Life usually surprises you most when you least expect it, so I have no expectations.
This was another crazy week! I’m ready for this ride to stop so I can get off…
On Monday, since Moose had the day off, we had a field trip day. St. Louis is celebrating her 250th birthday this year, and last weekend was the official founding date. In honor of the event, the Missouri History Museum in Forest Park opened a new exhibit, 250 in 250, to share the city’s history. We had a fun time checking it out, and looking in on the other exhibits, too!
We tried to get some regular school work done this week, too. The children kept up with their math, spelling, and reading. I used the Olympics as the basis for all of their writing assignments, though, instead of our standard curriculum. We watched two more ballets: Swan Lake, and our favorite version of the Nutcracker. In total, we watched five productions of four different ballets, and got to see two different Russian ballet companies in the process. We learned more about Russian history and culture (although, I fear that in the end, the only thing the children are going to remember are beets!) We also read a few Olympics and winter sports books, including G is for Gold Medal and The Hockey Sweater.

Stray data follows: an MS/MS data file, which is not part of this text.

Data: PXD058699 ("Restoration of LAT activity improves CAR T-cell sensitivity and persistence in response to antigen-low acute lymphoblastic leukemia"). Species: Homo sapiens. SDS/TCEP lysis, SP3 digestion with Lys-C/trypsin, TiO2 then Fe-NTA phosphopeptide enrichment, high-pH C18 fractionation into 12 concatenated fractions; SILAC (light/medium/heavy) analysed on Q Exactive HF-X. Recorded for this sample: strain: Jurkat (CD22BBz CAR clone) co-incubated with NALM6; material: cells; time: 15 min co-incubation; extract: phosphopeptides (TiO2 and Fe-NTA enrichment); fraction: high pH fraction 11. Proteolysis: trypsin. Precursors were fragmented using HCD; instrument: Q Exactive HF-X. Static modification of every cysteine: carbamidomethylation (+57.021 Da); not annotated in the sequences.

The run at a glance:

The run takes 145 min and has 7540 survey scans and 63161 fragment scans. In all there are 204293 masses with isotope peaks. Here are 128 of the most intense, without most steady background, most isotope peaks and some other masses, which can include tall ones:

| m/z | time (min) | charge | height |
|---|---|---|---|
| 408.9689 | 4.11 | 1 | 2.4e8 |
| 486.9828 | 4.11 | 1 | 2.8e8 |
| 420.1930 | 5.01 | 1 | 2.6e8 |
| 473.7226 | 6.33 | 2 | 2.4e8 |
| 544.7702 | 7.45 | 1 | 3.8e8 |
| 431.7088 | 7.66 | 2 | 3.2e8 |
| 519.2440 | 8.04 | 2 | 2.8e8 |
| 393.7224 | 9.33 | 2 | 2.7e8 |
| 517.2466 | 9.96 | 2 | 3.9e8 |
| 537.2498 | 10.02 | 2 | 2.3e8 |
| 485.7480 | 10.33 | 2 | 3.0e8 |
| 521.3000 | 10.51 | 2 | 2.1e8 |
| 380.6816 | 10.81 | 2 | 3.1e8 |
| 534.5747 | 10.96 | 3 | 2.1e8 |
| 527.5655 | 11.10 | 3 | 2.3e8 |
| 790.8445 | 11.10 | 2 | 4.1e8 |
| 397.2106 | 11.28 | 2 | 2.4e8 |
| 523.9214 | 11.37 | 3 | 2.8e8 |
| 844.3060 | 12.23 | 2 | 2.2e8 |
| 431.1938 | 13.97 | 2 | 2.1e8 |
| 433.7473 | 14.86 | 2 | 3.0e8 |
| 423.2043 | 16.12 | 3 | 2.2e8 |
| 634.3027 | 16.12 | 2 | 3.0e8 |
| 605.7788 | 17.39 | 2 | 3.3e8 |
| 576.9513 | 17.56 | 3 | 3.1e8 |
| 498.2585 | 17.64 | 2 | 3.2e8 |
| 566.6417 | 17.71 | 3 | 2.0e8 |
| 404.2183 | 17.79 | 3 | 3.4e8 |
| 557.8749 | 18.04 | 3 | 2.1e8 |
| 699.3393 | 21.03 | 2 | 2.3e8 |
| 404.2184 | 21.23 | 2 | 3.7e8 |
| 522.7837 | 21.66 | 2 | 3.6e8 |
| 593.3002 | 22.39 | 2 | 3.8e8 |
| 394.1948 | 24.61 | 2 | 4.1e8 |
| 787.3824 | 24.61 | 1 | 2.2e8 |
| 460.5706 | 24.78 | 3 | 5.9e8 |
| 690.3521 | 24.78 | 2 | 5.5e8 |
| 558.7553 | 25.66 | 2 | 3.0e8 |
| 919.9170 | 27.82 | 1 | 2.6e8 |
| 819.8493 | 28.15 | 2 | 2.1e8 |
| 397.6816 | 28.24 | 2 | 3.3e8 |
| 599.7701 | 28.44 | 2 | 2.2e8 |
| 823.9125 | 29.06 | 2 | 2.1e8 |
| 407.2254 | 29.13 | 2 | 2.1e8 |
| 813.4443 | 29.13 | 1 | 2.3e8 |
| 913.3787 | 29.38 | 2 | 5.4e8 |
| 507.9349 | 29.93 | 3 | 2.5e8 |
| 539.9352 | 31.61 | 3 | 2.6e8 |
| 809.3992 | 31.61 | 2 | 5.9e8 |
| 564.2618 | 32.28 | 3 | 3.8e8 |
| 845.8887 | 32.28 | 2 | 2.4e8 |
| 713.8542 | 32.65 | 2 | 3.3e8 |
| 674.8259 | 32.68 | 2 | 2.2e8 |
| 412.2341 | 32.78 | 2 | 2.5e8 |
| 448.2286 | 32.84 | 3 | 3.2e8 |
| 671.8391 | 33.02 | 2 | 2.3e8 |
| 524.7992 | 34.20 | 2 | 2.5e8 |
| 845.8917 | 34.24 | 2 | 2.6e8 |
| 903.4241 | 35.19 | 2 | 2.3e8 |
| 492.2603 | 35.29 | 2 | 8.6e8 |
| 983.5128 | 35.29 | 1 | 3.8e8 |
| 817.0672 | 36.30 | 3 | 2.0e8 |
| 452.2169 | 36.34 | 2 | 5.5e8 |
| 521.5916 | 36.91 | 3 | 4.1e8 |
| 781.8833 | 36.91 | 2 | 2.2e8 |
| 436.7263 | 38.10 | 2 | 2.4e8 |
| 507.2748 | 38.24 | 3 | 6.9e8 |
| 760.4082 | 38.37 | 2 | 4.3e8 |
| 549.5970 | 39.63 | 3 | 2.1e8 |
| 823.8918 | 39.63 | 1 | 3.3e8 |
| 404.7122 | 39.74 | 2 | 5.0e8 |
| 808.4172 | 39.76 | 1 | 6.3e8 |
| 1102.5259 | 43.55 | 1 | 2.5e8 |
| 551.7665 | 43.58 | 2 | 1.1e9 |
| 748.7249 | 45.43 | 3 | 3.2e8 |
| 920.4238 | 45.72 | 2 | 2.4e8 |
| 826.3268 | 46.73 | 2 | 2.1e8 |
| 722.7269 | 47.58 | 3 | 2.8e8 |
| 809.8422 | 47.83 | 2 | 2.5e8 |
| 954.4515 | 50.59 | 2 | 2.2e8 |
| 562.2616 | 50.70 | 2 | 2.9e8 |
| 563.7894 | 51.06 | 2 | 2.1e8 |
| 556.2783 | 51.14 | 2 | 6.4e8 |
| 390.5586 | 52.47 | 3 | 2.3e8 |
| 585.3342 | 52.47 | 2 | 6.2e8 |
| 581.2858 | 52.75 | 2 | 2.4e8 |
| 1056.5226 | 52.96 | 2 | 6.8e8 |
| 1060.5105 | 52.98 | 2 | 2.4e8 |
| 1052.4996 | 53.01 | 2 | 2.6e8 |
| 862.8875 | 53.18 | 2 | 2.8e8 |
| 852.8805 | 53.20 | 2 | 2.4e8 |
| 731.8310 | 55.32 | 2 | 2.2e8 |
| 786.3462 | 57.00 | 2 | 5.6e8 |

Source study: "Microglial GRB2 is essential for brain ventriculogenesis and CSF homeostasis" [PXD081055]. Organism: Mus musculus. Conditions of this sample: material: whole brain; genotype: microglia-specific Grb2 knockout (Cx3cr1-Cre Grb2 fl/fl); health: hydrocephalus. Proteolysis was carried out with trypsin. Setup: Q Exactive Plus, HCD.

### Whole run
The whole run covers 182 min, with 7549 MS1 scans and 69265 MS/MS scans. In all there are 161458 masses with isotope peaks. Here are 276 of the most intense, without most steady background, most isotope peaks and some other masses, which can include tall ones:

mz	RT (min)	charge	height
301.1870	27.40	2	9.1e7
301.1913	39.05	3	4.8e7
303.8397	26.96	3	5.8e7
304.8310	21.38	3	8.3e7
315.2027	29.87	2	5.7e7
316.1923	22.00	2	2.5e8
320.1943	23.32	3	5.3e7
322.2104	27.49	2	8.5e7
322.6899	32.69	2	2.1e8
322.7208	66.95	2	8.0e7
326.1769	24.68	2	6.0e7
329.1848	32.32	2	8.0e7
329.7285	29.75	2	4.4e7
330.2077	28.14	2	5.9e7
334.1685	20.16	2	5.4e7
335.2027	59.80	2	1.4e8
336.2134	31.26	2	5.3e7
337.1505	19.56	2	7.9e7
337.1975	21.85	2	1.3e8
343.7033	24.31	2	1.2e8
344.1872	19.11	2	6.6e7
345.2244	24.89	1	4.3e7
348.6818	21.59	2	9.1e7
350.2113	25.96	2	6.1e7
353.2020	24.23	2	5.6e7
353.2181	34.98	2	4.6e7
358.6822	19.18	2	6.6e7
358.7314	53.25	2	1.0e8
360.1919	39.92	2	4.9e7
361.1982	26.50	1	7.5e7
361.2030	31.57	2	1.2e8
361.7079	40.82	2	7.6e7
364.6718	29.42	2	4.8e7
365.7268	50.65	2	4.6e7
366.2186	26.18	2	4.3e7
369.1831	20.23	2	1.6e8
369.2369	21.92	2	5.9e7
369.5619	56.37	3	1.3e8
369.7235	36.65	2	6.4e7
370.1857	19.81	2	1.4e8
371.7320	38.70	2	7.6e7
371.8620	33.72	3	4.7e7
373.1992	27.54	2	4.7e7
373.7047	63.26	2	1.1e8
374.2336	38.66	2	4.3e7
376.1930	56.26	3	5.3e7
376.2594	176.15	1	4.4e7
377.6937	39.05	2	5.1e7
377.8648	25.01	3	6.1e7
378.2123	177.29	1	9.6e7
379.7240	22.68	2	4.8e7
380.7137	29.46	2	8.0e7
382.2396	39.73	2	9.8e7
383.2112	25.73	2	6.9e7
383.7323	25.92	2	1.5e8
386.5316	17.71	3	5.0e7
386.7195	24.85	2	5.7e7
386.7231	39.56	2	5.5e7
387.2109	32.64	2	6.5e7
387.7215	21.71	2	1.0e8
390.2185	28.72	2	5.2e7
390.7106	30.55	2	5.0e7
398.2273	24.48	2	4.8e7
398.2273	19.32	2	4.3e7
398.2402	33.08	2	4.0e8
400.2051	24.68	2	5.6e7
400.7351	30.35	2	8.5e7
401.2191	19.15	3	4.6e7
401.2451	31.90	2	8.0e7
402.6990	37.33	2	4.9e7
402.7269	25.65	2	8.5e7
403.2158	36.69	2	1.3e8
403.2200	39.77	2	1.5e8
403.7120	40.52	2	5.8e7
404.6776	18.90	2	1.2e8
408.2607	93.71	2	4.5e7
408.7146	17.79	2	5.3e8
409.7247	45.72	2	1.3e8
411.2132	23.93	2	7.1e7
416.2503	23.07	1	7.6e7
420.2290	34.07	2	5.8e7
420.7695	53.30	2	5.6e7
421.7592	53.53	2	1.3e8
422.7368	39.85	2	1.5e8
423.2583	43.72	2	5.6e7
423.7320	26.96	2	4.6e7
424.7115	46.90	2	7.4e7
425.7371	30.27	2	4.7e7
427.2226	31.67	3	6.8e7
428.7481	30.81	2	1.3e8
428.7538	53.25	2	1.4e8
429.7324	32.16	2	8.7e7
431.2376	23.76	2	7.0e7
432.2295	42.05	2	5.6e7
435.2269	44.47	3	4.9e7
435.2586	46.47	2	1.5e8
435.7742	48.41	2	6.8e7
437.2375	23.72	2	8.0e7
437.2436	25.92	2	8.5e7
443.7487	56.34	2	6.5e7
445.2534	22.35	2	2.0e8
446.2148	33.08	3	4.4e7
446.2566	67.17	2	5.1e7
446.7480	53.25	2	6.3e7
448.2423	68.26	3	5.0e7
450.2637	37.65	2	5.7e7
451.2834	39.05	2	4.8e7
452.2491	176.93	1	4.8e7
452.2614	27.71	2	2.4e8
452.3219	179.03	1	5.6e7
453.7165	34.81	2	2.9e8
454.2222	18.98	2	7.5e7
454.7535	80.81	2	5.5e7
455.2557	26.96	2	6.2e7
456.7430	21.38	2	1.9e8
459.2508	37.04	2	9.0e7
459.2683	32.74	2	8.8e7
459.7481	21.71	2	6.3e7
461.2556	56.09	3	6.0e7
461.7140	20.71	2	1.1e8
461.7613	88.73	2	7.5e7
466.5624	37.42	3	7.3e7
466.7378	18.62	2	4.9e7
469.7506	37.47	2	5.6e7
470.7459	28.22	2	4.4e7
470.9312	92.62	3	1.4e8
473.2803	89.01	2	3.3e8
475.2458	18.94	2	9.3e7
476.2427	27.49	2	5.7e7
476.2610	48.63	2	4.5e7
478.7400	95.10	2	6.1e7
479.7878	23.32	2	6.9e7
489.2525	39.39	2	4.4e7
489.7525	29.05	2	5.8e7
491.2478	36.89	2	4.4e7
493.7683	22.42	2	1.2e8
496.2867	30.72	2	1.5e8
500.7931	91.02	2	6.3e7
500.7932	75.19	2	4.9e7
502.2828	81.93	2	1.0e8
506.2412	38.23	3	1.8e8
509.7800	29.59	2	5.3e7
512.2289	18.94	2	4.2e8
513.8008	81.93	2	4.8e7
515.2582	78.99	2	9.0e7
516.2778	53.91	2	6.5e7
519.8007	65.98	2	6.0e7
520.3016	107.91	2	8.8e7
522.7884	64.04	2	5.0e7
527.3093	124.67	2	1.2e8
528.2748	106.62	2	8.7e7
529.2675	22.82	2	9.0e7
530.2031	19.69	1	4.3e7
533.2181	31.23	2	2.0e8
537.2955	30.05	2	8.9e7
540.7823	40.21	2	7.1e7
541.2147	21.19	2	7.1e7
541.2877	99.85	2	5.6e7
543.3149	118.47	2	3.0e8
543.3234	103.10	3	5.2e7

On Thursday afternoon, we had another field trip, to see a curling demonstration. The children really enjoyed seeing the equipment up close, but we didn’t get to see many stones thrown or swept, because the power went out at the ice rink while we there. That was a little disappointing, but at least it happened after we got to hear how the scoring works and what’s involved in curling well!